Donizetti's forgotten opera is a memorable first for the Glyndebourne Festival
Every now and then the world of opera unearths a forgotten masterpiece. This year it's happened twice... to two versions of the same work.
The ‘m' word gets bandied about a mite too freely these days, but it surely applies to Poliuto and to its expanded French incarnation as Les Martyrs. It may indeed be Donizetti's absolute masterpiece; it's certainly the one that lodges in the brain once you've heard it.
Mark Elder and Opera Rara revealed Les Martyrs in all its glory at the Royal Festival Hall last autumn, brilliantly sung, and that is now available on disc in a studio version. It's paved the way nicely for Glyndebourne's season-opening staging of the Italian original – the UK's first-ever professional production – a musical triumph that matches it on every level.
Roman Governor's daughter Paolina loved Severo, but he's presumed dead in battle and she is now wed to a nobleman, Poliuto. Two problems: a) Poliuto has converted to Christianity on the sly, and b) Severo is alive, well, and home to claim her hand. Tricky.
Poliuto needs at least three world-class singers, and Glyndebourne has them in the shape of soprano Ana Maria Martínez, whose expressive, haunted account of a role that Maria Callas once sang explores every shredded nerve-end of Paolina's dilemma, golden tenor Michael Fabiano in the title role, startlingly big of voice (too much so? Not quite, I think), and a real discovery as Severo, the Russian Igor Golovatenko. My, he's something special. We must hear more of this young baritone's burnished Italianate timbre; he'll have Verdi at his feet.
Secondary roles are cast from the A-list, with high tenor Timothy Robinson a troubled, wheelchair-bound presence as Paolina's father, Felice, and star bass Matthew Rose chilling in his baleful focus as Callisthene, the High Priest of Jupiter.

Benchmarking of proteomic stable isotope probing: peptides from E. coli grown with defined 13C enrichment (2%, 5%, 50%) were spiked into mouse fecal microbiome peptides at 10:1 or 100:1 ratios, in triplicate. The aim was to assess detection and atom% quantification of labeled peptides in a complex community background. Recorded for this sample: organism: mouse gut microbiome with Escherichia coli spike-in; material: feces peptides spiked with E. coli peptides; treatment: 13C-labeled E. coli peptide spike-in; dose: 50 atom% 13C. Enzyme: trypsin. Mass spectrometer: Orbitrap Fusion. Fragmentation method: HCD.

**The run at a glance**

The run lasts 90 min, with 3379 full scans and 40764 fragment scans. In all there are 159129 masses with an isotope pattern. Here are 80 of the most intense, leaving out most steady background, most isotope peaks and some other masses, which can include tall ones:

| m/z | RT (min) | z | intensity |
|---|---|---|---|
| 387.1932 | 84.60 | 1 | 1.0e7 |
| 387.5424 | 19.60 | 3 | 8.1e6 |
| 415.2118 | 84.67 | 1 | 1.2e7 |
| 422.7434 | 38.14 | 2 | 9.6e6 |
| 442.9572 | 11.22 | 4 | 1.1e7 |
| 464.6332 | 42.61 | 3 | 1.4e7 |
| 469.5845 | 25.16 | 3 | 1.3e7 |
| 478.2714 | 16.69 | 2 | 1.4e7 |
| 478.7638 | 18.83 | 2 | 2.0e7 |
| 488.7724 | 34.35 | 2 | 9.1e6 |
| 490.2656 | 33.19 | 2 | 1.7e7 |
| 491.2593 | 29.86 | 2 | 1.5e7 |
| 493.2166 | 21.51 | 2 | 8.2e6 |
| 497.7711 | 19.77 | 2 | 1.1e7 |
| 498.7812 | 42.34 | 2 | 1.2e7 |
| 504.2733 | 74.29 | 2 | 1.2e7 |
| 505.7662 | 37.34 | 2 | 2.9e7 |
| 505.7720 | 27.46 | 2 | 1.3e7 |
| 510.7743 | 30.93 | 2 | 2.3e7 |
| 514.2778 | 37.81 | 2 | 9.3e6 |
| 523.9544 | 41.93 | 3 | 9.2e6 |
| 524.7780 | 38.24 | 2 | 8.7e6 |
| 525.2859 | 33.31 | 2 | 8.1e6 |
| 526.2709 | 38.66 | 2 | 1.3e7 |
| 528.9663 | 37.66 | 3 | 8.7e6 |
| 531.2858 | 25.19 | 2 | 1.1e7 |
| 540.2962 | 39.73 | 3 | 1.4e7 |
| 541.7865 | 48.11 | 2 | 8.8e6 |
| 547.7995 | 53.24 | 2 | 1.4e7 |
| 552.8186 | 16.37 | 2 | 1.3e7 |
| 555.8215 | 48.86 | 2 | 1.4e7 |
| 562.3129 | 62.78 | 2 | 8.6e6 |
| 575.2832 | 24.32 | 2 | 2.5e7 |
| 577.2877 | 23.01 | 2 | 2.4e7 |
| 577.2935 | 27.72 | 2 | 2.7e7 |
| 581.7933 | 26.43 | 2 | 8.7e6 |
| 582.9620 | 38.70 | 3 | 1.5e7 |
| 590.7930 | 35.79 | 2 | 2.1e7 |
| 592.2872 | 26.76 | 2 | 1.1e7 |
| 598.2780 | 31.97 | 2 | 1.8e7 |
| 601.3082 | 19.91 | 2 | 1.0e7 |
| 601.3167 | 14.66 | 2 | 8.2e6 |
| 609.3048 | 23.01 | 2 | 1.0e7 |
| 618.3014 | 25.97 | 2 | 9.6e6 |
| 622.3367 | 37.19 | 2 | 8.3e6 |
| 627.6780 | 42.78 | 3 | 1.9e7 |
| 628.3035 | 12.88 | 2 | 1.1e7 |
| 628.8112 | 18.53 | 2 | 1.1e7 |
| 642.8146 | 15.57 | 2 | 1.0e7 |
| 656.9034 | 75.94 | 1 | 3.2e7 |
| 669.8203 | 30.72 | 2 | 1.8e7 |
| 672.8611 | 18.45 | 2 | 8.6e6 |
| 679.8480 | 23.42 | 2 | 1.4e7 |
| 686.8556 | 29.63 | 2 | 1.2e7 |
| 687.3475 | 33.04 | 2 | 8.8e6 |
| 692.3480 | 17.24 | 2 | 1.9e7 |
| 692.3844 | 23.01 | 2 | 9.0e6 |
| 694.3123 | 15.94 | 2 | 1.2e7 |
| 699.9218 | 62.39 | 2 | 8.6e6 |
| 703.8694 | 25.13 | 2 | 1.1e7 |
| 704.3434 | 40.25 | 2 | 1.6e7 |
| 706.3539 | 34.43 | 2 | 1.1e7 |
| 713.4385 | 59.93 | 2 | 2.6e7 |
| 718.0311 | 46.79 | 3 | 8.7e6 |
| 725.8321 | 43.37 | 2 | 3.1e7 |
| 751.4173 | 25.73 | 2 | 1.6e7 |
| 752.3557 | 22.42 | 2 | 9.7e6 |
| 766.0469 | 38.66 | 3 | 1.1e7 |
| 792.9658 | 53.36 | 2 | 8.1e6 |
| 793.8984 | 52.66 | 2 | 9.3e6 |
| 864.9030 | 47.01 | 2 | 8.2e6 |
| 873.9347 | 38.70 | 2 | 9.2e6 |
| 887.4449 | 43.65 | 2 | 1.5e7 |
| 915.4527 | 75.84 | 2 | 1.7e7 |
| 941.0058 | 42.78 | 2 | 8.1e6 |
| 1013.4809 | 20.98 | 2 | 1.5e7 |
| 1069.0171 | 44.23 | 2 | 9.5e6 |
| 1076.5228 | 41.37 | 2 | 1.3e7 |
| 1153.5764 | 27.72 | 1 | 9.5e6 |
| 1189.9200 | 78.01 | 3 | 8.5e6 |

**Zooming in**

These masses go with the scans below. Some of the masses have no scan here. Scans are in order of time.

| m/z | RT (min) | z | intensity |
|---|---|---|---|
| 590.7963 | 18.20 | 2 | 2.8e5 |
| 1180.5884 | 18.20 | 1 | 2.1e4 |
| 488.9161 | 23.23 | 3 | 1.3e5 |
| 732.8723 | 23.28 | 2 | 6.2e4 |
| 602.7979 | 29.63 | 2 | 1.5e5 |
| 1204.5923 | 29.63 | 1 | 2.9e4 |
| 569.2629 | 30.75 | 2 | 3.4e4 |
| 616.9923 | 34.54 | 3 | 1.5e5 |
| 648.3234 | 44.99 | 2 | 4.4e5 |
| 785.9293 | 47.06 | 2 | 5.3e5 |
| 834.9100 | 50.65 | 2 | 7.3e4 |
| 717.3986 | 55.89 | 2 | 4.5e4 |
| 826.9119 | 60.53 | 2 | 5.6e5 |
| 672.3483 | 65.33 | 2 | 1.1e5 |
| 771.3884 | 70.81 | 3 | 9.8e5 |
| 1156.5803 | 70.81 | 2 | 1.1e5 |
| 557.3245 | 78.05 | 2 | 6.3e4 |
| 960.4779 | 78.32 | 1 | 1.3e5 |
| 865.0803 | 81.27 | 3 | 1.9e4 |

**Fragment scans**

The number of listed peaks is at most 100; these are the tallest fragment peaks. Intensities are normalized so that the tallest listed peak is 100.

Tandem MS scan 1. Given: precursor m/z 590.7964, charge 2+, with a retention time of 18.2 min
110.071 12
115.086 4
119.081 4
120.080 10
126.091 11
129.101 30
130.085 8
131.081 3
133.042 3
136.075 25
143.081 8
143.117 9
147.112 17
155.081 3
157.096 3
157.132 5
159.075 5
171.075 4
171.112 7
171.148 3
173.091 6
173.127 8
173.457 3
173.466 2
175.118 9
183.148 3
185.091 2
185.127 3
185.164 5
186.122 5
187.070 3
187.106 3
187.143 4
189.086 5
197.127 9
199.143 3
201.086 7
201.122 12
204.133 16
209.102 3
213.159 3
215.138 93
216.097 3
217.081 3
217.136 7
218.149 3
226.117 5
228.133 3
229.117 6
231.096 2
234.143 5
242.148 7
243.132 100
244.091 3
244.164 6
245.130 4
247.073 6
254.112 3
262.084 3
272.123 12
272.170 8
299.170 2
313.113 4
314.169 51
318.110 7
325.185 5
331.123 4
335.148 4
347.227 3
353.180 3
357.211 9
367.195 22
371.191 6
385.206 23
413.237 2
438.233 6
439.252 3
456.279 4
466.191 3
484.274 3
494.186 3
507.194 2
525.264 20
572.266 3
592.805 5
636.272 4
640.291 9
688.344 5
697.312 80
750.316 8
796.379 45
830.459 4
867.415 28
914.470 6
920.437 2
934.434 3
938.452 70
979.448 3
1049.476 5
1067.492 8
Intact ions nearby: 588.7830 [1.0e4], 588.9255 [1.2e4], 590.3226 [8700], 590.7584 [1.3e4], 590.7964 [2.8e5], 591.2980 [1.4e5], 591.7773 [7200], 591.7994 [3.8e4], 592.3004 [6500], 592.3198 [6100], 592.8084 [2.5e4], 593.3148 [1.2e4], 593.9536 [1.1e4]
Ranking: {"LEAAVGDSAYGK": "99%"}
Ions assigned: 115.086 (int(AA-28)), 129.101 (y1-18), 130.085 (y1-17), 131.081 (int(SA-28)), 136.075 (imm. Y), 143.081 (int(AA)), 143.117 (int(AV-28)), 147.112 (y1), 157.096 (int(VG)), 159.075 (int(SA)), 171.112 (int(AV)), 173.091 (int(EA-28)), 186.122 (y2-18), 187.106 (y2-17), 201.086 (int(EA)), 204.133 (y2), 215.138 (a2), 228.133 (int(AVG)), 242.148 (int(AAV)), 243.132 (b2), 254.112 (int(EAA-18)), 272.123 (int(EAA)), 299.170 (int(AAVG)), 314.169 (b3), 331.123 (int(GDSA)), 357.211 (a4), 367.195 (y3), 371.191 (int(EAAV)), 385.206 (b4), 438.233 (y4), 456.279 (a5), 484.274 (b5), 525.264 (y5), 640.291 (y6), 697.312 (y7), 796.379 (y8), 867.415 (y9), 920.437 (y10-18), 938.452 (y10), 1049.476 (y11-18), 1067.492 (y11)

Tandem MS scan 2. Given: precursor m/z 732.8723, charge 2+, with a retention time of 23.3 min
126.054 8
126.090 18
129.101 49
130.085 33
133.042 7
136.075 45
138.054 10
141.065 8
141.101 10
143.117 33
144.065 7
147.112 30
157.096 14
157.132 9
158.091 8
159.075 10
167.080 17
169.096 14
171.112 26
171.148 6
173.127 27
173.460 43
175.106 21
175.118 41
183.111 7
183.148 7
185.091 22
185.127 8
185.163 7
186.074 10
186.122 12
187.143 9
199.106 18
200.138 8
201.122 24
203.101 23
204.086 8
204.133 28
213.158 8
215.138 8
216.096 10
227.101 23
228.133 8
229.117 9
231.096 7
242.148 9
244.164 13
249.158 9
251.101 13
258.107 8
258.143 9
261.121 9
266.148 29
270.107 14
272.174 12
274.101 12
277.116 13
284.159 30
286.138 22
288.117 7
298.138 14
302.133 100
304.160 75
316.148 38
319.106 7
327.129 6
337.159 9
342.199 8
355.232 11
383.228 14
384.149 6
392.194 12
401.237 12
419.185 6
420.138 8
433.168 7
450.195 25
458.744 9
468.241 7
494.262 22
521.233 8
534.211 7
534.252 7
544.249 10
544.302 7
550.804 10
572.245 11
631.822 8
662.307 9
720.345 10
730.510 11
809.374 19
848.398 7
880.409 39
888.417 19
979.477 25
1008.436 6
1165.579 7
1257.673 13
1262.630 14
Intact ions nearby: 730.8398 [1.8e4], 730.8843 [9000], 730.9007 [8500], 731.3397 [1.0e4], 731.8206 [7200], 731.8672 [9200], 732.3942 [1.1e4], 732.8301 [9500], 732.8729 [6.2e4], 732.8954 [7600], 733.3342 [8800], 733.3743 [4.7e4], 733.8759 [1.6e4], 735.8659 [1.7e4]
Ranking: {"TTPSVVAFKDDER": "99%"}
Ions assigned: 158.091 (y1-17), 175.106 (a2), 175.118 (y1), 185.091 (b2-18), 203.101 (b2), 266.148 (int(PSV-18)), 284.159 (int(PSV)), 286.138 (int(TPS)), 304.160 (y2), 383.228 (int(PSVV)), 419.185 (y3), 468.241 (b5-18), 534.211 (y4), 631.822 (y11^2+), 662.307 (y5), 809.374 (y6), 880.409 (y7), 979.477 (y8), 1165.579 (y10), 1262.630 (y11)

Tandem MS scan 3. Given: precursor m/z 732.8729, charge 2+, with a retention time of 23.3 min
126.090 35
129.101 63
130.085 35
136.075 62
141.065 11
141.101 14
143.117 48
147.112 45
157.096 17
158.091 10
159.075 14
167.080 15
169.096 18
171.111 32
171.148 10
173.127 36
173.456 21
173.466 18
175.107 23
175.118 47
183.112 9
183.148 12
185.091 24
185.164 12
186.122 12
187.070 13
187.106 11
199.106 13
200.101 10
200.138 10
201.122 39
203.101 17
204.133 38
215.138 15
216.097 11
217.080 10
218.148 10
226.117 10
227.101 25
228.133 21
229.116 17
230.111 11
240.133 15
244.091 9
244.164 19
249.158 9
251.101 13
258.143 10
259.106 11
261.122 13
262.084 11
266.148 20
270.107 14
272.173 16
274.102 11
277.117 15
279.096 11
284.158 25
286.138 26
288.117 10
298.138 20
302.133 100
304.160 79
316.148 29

Enrique Mazzola draws lightning-sharp playing from the London Philharmonic Orchestra and choral contributions from Jeremy Bines's peerless Glyndebourne Chorus that veer from tragic to martial at the drop of a hat or the donning of a headscarf.
Which brings us to Mariame Clément's staging, what there is of it. It's one of those missed-opportunity productions (the Royal Opera's recent Nabucco was another) that professes to say something relevant to our times but ends up just getting in the way. The French director's programme interview confirms that she's thinking of the late-20th-century Balkan crisis; having decided that, though, she is content to plough through the scenario with few if any insights.
Julia Hansen's oppressive designs comprise six outsize grey monoliths that float restlessly around the stage in various Rubik-lite configurations. It all looks as grim as the drab, dowdy costumes – which of course is the idea, but as a context for Donizetti's fiery score they make for a dispiriting visual experience that's leavened only occasionally by fettFilm's refreshingly restrained video imagery.
For all its directorial disappointments, though, this Poliuto gets a thumbs-up because it delivers so powerfully on the musical front. Listen out for the sextet and chorus late in act 2: it's up there with the great moments in opera.